Her butt is sore because of Jane Austen

In a crowd, I don't know why strangers single me out to talk to. Last night, like many other people, I was waiting for a friend to arrive at the movie theater. I was standing in the lobby when people started meandering out from an earlier screening. A middle-aged lady who looked like a third-grade teacher came up to me slowly and said in a confidential tone, "I just saw Pride and Prejudice." I nodded slightly and my eyebrows went up. She said, "I didn't realize how long the movie would be. I'm kinda sore from sitting so long." My facial expression said, "I sympathize; that's too bad." She said, "It started more than two hours ago!" and she smiled. I said "Wow!" and she turned and made her way to the door.

The last time I saw Y, we had gone to Milwaukee Summerfest a few years ago. I don't even remember what band was on stage, but in the middle of the show I felt a punch on my left shoulder. It was from the guy next to me, and he gave a friendly smile and yelled over the music, "Dude, havin' a good time?" I smiled back "Sure!" and that was that.

Some big hairy guy once started talking to me in Water Tower Place and all I remember is what appeared to be a ramen noodle jiggling in his gray beard as he talked. The tap-dancing noodle looked like it could come loose at any moment, but it hung on.

Michael Stipe commercial endorsements

Not everyone can carry the weight of the world...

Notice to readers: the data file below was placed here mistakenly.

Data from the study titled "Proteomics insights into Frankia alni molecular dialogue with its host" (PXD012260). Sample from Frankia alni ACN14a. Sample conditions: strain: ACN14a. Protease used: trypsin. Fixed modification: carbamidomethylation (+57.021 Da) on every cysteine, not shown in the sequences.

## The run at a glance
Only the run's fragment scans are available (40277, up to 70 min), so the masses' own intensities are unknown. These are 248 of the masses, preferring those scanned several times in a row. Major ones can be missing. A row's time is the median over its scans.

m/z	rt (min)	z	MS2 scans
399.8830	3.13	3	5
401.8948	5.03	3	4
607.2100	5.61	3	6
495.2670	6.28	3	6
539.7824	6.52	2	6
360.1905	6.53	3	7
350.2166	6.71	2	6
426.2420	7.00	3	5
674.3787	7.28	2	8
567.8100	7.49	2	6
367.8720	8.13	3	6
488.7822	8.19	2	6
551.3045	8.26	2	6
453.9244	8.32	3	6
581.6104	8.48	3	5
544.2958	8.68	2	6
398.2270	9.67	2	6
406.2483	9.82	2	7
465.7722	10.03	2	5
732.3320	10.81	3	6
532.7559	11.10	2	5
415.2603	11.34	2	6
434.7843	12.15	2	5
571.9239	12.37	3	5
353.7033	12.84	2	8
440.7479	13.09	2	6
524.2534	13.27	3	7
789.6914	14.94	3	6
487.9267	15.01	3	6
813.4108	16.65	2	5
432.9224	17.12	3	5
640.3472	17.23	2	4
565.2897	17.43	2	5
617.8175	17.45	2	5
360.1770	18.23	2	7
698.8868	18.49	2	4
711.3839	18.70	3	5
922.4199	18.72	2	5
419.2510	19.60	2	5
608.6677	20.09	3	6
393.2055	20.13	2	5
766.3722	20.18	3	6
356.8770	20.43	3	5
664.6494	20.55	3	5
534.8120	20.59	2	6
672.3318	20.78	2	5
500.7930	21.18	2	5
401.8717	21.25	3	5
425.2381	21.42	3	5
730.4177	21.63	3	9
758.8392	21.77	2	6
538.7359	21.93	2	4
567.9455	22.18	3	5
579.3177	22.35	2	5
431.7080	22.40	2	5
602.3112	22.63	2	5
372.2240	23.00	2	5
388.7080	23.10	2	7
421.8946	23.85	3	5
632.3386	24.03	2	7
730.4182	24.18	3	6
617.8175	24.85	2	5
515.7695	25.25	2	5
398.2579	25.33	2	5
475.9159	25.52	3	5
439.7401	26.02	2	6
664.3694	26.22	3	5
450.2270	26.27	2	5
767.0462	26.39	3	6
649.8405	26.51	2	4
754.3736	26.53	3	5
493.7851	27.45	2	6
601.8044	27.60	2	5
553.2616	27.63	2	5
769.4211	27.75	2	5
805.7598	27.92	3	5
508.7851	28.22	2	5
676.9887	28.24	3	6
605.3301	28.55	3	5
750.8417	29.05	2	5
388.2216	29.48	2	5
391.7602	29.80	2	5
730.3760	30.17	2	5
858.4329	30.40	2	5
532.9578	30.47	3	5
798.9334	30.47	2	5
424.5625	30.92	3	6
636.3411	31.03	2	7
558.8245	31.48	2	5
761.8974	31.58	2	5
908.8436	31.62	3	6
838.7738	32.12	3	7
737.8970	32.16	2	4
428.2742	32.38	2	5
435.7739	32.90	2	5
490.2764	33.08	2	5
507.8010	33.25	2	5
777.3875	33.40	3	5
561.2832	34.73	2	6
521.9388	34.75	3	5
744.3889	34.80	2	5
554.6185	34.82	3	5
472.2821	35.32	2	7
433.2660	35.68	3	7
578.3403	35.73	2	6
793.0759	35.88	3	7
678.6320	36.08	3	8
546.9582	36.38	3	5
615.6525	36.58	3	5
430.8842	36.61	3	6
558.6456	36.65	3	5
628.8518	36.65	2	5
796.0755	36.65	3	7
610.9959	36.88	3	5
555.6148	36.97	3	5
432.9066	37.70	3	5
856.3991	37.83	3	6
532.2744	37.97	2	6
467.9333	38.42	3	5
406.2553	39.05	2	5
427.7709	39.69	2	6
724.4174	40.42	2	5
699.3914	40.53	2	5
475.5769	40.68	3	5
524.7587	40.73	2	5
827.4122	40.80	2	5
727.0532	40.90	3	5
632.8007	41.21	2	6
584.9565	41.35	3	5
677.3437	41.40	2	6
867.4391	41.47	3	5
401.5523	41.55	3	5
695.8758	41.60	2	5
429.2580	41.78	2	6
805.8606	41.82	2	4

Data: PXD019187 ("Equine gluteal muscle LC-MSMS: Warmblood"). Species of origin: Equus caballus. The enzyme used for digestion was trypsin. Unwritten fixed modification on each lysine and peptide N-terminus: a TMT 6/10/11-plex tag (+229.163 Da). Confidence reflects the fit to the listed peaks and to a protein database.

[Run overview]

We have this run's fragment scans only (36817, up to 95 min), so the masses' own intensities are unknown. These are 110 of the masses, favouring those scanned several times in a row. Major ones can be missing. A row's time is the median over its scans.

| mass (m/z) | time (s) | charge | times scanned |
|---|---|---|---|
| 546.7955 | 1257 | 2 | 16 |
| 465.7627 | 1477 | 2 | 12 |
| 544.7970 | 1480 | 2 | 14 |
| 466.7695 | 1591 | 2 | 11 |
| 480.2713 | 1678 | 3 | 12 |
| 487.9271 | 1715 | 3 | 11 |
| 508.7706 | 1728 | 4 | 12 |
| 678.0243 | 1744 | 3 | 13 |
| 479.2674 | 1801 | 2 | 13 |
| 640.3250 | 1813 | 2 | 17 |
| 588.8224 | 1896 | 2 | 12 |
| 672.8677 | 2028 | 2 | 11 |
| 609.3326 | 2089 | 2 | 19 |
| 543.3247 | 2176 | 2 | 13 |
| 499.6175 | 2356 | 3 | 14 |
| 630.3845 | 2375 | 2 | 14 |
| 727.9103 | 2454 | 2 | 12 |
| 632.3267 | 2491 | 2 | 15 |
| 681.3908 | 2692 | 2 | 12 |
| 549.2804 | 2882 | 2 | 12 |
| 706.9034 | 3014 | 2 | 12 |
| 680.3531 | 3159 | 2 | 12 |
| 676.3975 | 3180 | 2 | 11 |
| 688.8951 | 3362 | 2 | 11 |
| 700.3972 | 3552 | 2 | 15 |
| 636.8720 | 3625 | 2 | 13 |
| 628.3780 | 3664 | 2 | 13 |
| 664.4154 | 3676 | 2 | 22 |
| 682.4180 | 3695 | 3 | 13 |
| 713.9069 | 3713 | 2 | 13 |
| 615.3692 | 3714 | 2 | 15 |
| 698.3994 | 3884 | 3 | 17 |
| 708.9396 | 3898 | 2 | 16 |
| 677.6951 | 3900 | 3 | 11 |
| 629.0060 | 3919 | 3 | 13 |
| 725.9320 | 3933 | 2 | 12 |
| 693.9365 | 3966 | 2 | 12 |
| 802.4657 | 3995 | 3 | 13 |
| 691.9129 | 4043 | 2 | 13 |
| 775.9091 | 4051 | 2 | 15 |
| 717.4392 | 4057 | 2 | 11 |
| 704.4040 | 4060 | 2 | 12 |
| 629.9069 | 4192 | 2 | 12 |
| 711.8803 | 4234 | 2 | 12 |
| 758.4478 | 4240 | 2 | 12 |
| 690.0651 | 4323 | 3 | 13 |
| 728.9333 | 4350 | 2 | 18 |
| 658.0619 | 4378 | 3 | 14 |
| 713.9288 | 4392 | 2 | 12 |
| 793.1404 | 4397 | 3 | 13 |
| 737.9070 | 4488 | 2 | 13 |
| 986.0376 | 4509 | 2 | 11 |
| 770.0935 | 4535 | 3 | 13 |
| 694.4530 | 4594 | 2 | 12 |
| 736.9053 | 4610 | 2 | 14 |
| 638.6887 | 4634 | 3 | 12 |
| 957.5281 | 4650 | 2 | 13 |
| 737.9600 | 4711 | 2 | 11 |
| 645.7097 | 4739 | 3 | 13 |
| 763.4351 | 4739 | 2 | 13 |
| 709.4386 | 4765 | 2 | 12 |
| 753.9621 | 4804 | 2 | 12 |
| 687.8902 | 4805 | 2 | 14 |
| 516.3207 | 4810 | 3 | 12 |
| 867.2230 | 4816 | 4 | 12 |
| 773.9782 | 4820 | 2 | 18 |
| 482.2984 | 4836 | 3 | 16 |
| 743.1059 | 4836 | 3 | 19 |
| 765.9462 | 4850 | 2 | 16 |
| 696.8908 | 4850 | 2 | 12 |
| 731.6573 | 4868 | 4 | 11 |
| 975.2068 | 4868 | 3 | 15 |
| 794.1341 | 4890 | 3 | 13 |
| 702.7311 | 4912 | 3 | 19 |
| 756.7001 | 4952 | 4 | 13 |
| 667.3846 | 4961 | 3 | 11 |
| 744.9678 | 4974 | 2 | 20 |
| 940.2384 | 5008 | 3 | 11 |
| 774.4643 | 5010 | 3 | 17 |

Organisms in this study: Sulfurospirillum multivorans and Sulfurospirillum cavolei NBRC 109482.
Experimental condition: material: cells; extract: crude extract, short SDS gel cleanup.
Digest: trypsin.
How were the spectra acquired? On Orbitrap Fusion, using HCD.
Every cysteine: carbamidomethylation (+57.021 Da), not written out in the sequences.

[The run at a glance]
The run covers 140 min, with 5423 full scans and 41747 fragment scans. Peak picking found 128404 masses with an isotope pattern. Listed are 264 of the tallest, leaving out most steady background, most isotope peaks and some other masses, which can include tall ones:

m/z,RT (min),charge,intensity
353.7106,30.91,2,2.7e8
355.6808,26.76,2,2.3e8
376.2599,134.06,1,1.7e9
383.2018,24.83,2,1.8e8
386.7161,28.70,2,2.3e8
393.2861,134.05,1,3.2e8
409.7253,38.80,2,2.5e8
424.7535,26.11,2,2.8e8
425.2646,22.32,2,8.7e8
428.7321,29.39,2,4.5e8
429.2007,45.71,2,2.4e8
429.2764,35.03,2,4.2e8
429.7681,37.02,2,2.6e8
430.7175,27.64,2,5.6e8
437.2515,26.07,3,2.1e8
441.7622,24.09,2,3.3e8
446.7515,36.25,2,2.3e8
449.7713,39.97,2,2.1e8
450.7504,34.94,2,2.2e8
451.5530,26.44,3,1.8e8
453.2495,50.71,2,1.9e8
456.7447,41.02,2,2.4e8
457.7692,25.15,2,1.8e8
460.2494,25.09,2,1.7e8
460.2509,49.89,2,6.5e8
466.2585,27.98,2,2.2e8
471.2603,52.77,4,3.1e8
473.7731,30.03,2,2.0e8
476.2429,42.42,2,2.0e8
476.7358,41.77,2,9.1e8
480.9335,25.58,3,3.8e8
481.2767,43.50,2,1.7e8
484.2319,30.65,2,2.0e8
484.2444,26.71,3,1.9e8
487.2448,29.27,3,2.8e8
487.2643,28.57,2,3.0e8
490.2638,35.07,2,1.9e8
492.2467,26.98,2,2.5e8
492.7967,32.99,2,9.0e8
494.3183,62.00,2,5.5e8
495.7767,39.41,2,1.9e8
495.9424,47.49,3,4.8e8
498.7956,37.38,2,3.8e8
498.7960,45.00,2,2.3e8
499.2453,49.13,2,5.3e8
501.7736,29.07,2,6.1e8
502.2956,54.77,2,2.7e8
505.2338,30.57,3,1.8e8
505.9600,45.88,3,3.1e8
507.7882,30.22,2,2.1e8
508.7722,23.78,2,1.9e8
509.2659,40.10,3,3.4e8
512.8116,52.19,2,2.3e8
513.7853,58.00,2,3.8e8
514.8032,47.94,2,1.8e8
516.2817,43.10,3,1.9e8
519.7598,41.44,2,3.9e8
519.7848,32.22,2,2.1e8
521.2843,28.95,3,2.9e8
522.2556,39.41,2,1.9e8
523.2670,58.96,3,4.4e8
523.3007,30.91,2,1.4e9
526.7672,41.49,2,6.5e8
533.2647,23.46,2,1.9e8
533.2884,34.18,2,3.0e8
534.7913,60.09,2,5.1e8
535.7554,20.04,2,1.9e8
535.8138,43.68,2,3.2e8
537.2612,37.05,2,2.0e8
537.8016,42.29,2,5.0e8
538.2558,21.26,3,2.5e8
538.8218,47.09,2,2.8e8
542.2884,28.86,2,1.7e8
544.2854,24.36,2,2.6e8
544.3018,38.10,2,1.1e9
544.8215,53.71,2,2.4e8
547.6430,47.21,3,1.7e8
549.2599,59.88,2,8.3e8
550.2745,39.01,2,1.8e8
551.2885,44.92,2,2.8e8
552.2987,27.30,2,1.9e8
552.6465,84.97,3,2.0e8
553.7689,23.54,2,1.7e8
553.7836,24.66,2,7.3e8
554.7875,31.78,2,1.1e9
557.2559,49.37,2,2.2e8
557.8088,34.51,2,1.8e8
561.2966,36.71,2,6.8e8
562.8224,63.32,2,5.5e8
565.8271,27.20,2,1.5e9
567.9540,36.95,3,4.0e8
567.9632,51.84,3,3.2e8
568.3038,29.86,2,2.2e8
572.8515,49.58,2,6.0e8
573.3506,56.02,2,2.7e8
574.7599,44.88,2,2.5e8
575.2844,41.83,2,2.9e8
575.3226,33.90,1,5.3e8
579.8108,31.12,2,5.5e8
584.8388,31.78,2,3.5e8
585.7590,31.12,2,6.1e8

Talk about the Paxil
Talk about the Paxil

This one goes out to the one I love
This one goes out to the one I left behind
A new eyedrop to relieve bloodshot eyes
This one goes out to the one I love

Ham in the place where you live
Now eat pork
Think about some bacon
Wonder why you haven't before

That's me in the corner
That's me in the spotlight
Eating Jello pudding

A strange and very amusing evening

If you had been living in London in early 1941 and the Germans had been bombing your city for months, killing thousands, how would it affect your behavior?

Here's how playwright and performer Noel Coward reacted:
Had a few drinks, then went to Savoy. Pretty bad blitz, but not so bad as Wednesday. A couple of bombs fell very near during dinner. Wall bulged a bit and door blew in. Orchestra went on playing, no one stopped eating or talking. Blitz continued. Carroll Gibbons played the piano, I sang, so did Judy Campbell and a couple of drunken Scots Canadians. On the whole, a strange and very amusing evening. People's behavior absolutely magnificent. Much better than gallant. Wish the whole of America could really see and understand it. Would not have missed this experience for anything.
This diary entry is part of an article ("The Last of England") by Charles Glass in the Nov. 2005 Harper's Magazine. Mr. Glass contrasts the Londoners of 1941 with some from 2005, who, Glass observed, shut down the night life and stayed home from work after the July 7 bus and train bombs.

There are at least a couple reasons for the difference, Glass asserts. In 1941, U.K. citizens knew even after two straight months of bombing that mass emotional breakdowns could've brought the Germans closer to winning the Battle of Britain. Glass also sees Tony Blair's anti-terrorism efforts as encouraging hysteria while decreasing civil liberties.

The Man Who Cares More Than Anyone Else

Seen on Michigan Avenue... A man carrying items for an outdoor display: two wooden four-foot-high pink looped "ribbons" resembling what you might see to promote awareness of breast cancer.